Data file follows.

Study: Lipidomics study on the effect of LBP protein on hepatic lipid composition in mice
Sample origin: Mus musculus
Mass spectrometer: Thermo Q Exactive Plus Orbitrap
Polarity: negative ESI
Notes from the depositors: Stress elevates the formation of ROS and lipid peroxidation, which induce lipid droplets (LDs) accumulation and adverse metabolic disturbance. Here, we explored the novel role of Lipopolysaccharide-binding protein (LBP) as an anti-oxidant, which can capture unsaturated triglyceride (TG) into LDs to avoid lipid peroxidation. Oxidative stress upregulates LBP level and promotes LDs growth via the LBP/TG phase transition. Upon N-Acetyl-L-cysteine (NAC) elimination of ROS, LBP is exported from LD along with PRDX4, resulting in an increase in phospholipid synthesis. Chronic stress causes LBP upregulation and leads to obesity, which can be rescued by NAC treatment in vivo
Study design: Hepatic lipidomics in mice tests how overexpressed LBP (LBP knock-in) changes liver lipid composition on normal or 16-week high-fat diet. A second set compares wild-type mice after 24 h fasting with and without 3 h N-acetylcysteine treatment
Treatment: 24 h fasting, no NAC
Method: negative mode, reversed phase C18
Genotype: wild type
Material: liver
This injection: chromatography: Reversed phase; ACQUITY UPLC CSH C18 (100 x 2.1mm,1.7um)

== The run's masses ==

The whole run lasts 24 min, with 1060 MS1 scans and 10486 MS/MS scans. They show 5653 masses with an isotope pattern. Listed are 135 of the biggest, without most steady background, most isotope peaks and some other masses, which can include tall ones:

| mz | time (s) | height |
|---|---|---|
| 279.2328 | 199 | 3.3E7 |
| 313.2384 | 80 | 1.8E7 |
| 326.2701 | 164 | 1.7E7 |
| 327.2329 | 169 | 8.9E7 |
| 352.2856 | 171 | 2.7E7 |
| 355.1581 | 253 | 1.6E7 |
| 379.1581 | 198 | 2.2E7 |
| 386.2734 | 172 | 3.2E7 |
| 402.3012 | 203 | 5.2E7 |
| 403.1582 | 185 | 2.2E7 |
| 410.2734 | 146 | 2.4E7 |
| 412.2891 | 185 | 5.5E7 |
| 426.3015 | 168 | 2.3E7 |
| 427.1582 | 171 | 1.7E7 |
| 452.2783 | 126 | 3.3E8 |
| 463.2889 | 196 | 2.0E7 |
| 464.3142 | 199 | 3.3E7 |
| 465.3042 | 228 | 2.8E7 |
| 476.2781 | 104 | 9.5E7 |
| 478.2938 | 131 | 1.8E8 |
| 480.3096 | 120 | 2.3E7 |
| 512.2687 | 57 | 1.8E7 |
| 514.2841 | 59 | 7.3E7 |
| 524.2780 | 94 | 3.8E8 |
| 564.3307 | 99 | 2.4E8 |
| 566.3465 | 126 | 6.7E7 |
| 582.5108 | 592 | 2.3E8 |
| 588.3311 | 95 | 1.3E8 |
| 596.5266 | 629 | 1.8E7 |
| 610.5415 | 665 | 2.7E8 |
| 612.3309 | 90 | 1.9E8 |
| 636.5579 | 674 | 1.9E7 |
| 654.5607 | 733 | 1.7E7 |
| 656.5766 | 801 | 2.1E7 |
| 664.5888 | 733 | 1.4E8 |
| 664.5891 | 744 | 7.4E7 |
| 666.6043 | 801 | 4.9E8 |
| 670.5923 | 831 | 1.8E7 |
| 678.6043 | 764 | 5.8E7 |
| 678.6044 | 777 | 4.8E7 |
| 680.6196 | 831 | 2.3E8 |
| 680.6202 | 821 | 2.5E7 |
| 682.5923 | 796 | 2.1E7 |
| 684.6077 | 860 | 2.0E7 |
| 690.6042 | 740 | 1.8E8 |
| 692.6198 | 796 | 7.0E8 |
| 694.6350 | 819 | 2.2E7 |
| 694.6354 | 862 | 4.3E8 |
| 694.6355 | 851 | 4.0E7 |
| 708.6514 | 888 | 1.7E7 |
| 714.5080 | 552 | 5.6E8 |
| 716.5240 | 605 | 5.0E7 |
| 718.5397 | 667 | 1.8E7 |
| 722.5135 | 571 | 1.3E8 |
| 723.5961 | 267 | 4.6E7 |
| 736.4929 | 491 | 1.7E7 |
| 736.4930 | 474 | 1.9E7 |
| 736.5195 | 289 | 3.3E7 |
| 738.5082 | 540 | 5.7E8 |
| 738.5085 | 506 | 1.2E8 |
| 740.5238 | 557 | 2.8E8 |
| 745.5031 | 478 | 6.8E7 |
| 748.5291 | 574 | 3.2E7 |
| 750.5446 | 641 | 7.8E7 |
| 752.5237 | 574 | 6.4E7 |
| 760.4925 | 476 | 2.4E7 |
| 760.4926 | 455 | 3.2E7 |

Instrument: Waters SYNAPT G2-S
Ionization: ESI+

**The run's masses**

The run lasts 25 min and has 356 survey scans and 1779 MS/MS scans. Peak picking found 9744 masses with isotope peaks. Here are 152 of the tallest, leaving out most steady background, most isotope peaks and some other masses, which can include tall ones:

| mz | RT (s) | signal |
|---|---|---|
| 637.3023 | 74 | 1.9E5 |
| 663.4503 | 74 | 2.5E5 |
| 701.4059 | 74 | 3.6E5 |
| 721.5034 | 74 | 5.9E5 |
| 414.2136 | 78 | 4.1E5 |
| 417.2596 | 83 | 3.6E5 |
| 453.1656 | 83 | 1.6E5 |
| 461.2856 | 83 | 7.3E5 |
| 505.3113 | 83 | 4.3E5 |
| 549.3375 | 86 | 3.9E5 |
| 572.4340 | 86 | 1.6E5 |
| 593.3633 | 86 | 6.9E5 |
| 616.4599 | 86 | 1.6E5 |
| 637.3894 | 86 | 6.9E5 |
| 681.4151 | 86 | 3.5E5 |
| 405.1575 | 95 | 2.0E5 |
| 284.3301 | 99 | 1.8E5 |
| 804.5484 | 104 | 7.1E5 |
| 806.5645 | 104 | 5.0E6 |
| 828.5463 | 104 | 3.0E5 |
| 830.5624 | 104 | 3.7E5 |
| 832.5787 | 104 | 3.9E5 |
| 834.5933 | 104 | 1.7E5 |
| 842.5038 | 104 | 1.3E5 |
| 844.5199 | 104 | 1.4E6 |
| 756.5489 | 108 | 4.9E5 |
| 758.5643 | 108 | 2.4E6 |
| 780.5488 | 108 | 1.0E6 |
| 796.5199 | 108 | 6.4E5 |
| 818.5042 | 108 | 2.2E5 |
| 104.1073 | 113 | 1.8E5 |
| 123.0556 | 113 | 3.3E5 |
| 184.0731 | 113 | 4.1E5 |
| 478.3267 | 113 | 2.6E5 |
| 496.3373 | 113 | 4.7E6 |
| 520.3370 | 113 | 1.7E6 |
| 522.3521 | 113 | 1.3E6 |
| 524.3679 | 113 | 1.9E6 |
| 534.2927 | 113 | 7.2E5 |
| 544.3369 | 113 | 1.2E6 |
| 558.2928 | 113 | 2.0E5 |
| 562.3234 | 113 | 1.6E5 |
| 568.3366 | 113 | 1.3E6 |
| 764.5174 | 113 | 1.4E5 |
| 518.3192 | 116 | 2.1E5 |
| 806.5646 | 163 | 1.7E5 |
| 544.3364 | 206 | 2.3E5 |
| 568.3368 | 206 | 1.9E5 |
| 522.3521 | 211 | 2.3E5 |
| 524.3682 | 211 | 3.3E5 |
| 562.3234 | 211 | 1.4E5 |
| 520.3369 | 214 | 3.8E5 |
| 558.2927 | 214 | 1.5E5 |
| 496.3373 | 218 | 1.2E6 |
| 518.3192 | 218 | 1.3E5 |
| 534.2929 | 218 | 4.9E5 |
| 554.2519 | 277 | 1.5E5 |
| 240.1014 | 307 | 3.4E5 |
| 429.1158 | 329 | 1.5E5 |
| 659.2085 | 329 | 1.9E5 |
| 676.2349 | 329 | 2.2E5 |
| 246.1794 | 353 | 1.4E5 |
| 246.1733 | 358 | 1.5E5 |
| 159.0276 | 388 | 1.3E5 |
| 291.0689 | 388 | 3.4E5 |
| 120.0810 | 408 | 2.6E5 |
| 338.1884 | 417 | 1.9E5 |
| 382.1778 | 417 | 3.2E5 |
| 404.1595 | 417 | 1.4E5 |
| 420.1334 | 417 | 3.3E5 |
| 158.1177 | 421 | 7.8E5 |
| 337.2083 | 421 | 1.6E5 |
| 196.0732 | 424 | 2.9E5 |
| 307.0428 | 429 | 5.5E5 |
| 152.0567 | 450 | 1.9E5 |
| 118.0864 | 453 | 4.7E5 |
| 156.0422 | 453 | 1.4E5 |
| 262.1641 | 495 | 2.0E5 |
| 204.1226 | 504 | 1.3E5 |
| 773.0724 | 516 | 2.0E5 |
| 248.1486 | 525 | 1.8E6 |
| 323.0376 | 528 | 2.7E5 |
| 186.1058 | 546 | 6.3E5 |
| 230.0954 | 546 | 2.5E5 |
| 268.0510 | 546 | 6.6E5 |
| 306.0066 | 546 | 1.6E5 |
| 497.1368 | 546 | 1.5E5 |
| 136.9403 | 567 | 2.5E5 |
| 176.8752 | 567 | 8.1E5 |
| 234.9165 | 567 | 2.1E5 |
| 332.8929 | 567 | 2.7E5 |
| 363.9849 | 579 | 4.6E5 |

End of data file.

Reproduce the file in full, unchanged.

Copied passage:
Study: Lipidomics study on the effect of LBP protein on hepatic lipid composition in mice
Sample origin: Mus musculus
Mass spectrometer: Thermo Q Exactive Plus Orbitrap
Polarity: negative ESI
Notes from the depositors: Stress elevates the formation of ROS and lipid peroxidation, which induce lipid droplets (LDs) accumulation and adverse metabolic disturbance. Here, we explored the novel role of Lipopolysaccharide-binding protein (LBP) as an anti-oxidant, which can capture unsaturated triglyceride (TG) into LDs to avoid lipid peroxidation. Oxidative stress upregulates LBP level and promotes LDs growth via the LBP/TG phase transition. Upon N-Acetyl-L-cysteine (NAC) elimination of ROS, LBP is exported from LD along with PRDX4, resulting in an increase in phospholipid synthesis. Chronic stress causes LBP upregulation and leads to obesity, which can be rescued by NAC treatment in vivo
Study design: Hepatic lipidomics in mice tests how overexpressed LBP (LBP knock-in) changes liver lipid composition on normal or 16-week high-fat diet. A second set compares wild-type mice after 24 h fasting with and without 3 h N-acetylcysteine treatment
Treatment: 24 h fasting, no NAC
Method: negative mode, reversed phase C18
Genotype: wild type
Material: liver
This injection: chromatography: Reversed phase; ACQUITY UPLC CSH C18 (100 x 2.1mm,1.7um)

== The run's masses ==

The whole run lasts 24 min, with 1060 MS1 scans and 10486 MS/MS scans. They show 5653 masses with an isotope pattern. Listed are 135 of the biggest, without most steady background, most isotope peaks and some other masses, which can include tall ones:

| mz | time (s) | height |
|---|---|---|
| 279.2328 | 199 | 3.3E7 |
| 313.2384 | 80 | 1.8E7 |
| 326.2701 | 164 | 1.7E7 |
| 327.2329 | 169 | 8.9E7 |
| 352.2856 | 171 | 2.7E7 |
| 355.1581 | 253 | 1.6E7 |
| 379.1581 | 198 | 2.2E7 |
| 386.2734 | 172 | 3.2E7 |
| 402.3012 | 203 | 5.2E7 |
| 403.1582 | 185 | 2.2E7 |
| 410.2734 | 146 | 2.4E7 |
| 412.2891 | 185 | 5.5E7 |
| 426.3015 | 168 | 2.3E7 |
| 427.1582 | 171 | 1.7E7 |
| 452.2783 | 126 | 3.3E8 |
| 463.2889 | 196 | 2.0E7 |
| 464.3142 | 199 | 3.3E7 |
| 465.3042 | 228 | 2.8E7 |
| 476.2781 | 104 | 9.5E7 |
| 478.2938 | 131 | 1.8E8 |
| 480.3096 | 120 | 2.3E7 |
| 512.2687 | 57 | 1.8E7 |
| 514.2841 | 59 | 7.3E7 |
| 524.2780 | 94 | 3.8E8 |
| 564.3307 | 99 | 2.4E8 |
| 566.3465 | 126 | 6.7E7 |
| 582.5108 | 592 | 2.3E8 |
| 588.3311 | 95 | 1.3E8 |
| 596.5266 | 629 | 1.8E7 |
| 610.5415 | 665 | 2.7E8 |
| 612.3309 | 90 | 1.9E8 |
| 636.5579 | 674 | 1.9E7 |
| 654.5607 | 733 | 1.7E7 |
| 656.5766 | 801 | 2.1E7 |
| 664.5888 | 733 | 1.4E8 |
| 664.5891 | 744 | 7.4E7 |
| 666.6043 | 801 | 4.9E8 |
| 670.5923 | 831 | 1.8E7 |
| 678.6043 | 764 | 5.8E7 |
| 678.6044 | 777 | 4.8E7 |
| 680.6196 | 831 | 2.3E8 |
| 680.6202 | 821 | 2.5E7 |
| 682.5923 | 796 | 2.1E7 |
| 684.6077 | 860 | 2.0E7 |
| 690.6042 | 740 | 1.8E8 |
| 692.6198 | 796 | 7.0E8 |
| 694.6350 | 819 | 2.2E7 |
| 694.6354 | 862 | 4.3E8 |
| 694.6355 | 851 | 4.0E7 |
| 708.6514 | 888 | 1.7E7 |
| 714.5080 | 552 | 5.6E8 |
| 716.5240 | 605 | 5.0E7 |
| 718.5397 | 667 | 1.8E7 |
| 722.5135 | 571 | 1.3E8 |
| 723.5961 | 267 | 4.6E7 |
| 736.4929 | 491 | 1.7E7 |
| 736.4930 | 474 | 1.9E7 |
| 736.5195 | 289 | 3.3E7 |
| 738.5082 | 540 | 5.7E8 |
| 738.5085 | 506 | 1.2E8 |
| 740.5238 | 557 | 2.8E8 |
| 745.5031 | 478 | 6.8E7 |
| 748.5291 | 574 | 3.2E7 |
| 750.5446 | 641 | 7.8E7 |
| 752.5237 | 574 | 6.4E7 |
| 760.4925 | 476 | 2.4E7 |
| 760.4926 | 455 | 3.2E7 |

Instrument: Waters SYNAPT G2-S
Ionization: ESI+

**The run's masses**

The run lasts 25 min and has 356 survey scans and 1779 MS/MS scans. Peak picking found 9744 masses with isotope peaks. Here are 152 of the tallest, leaving out most steady background, most isotope peaks and some other masses, which can include tall ones:

| mz | RT (s) | signal |
|---|---|---|
| 637.3023 | 74 | 1.9E5 |
| 663.4503 | 74 | 2.5E5 |
| 701.4059 | 74 | 3.6E5 |
| 721.5034 | 74 | 5.9E5 |
| 414.2136 | 78 | 4.1E5 |
| 417.2596 | 83 | 3.6E5 |
| 453.1656 | 83 | 1.6E5 |
| 461.2856 | 83 | 7.3E5 |
| 505.3113 | 83 | 4.3E5 |
| 549.3375 | 86 | 3.9E5 |
| 572.4340 | 86 | 1.6E5 |
| 593.3633 | 86 | 6.9E5 |
| 616.4599 | 86 | 1.6E5 |
| 637.3894 | 86 | 6.9E5 |
| 681.4151 | 86 | 3.5E5 |
| 405.1575 | 95 | 2.0E5 |
| 284.3301 | 99 | 1.8E5 |
| 804.5484 | 104 | 7.1E5 |
| 806.5645 | 104 | 5.0E6 |
| 828.5463 | 104 | 3.0E5 |
| 830.5624 | 104 | 3.7E5 |
| 832.5787 | 104 | 3.9E5 |
| 834.5933 | 104 | 1.7E5 |
| 842.5038 | 104 | 1.3E5 |
| 844.5199 | 104 | 1.4E6 |
| 756.5489 | 108 | 4.9E5 |
| 758.5643 | 108 | 2.4E6 |
| 780.5488 | 108 | 1.0E6 |
| 796.5199 | 108 | 6.4E5 |
| 818.5042 | 108 | 2.2E5 |
| 104.1073 | 113 | 1.8E5 |
| 123.0556 | 113 | 3.3E5 |
| 184.0731 | 113 | 4.1E5 |
| 478.3267 | 113 | 2.6E5 |
| 496.3373 | 113 | 4.7E6 |
| 520.3370 | 113 | 1.7E6 |
| 522.3521 | 113 | 1.3E6 |
| 524.3679 | 113 | 1.9E6 |
| 534.2927 | 113 | 7.2E5 |
| 544.3369 | 113 | 1.2E6 |
| 558.2928 | 113 | 2.0E5 |
| 562.3234 | 113 | 1.6E5 |
| 568.3366 | 113 | 1.3E6 |
| 764.5174 | 113 | 1.4E5 |
| 518.3192 | 116 | 2.1E5 |
| 806.5646 | 163 | 1.7E5 |
| 544.3364 | 206 | 2.3E5 |
| 568.3368 | 206 | 1.9E5 |
| 522.3521 | 211 | 2.3E5 |
| 524.3682 | 211 | 3.3E5 |
| 562.3234 | 211 | 1.4E5 |
| 520.3369 | 214 | 3.8E5 |
| 558.2927 | 214 | 1.5E5 |
| 496.3373 | 218 | 1.2E6 |
| 518.3192 | 218 | 1.3E5 |
| 534.2929 | 218 | 4.9E5 |
| 554.2519 | 277 | 1.5E5 |
| 240.1014 | 307 | 3.4E5 |
| 429.1158 | 329 | 1.5E5 |
| 659.2085 | 329 | 1.9E5 |
| 676.2349 | 329 | 2.2E5 |
| 246.1794 | 353 | 1.4E5 |
| 246.1733 | 358 | 1.5E5 |
| 159.0276 | 388 | 1.3E5 |
| 291.0689 | 388 | 3.4E5 |
| 120.0810 | 408 | 2.6E5 |
| 338.1884 | 417 | 1.9E5 |
| 382.1778 | 417 | 3.2E5 |
| 404.1595 | 417 | 1.4E5 |
| 420.1334 | 417 | 3.3E5 |
| 158.1177 | 421 | 7.8E5 |
| 337.2083 | 421 | 1.6E5 |
| 196.0732 | 424 | 2.9E5 |
| 307.0428 | 429 | 5.5E5 |
| 152.0567 | 450 | 1.9E5 |
| 118.0864 | 453 | 4.7E5 |
| 156.0422 | 453 | 1.4E5 |
| 262.1641 | 495 | 2.0E5 |
| 204.1226 | 504 | 1.3E5 |
| 773.0724 | 516 | 2.0E5 |
| 248.1486 | 525 | 1.8E6 |
| 323.0376 | 528 | 2.7E5 |
| 186.1058 | 546 | 6.3E5 |
| 230.0954 | 546 | 2.5E5 |
| 268.0510 | 546 | 6.6E5 |
| 306.0066 | 546 | 1.6E5 |
| 497.1368 | 546 | 1.5E5 |
| 136.9403 | 567 | 2.5E5 |
| 176.8752 | 567 | 8.1E5 |
| 234.9165 | 567 | 2.1E5 |
| 332.8929 | 567 | 2.7E5 |
| 363.9849 | 579 | 4.6E5 |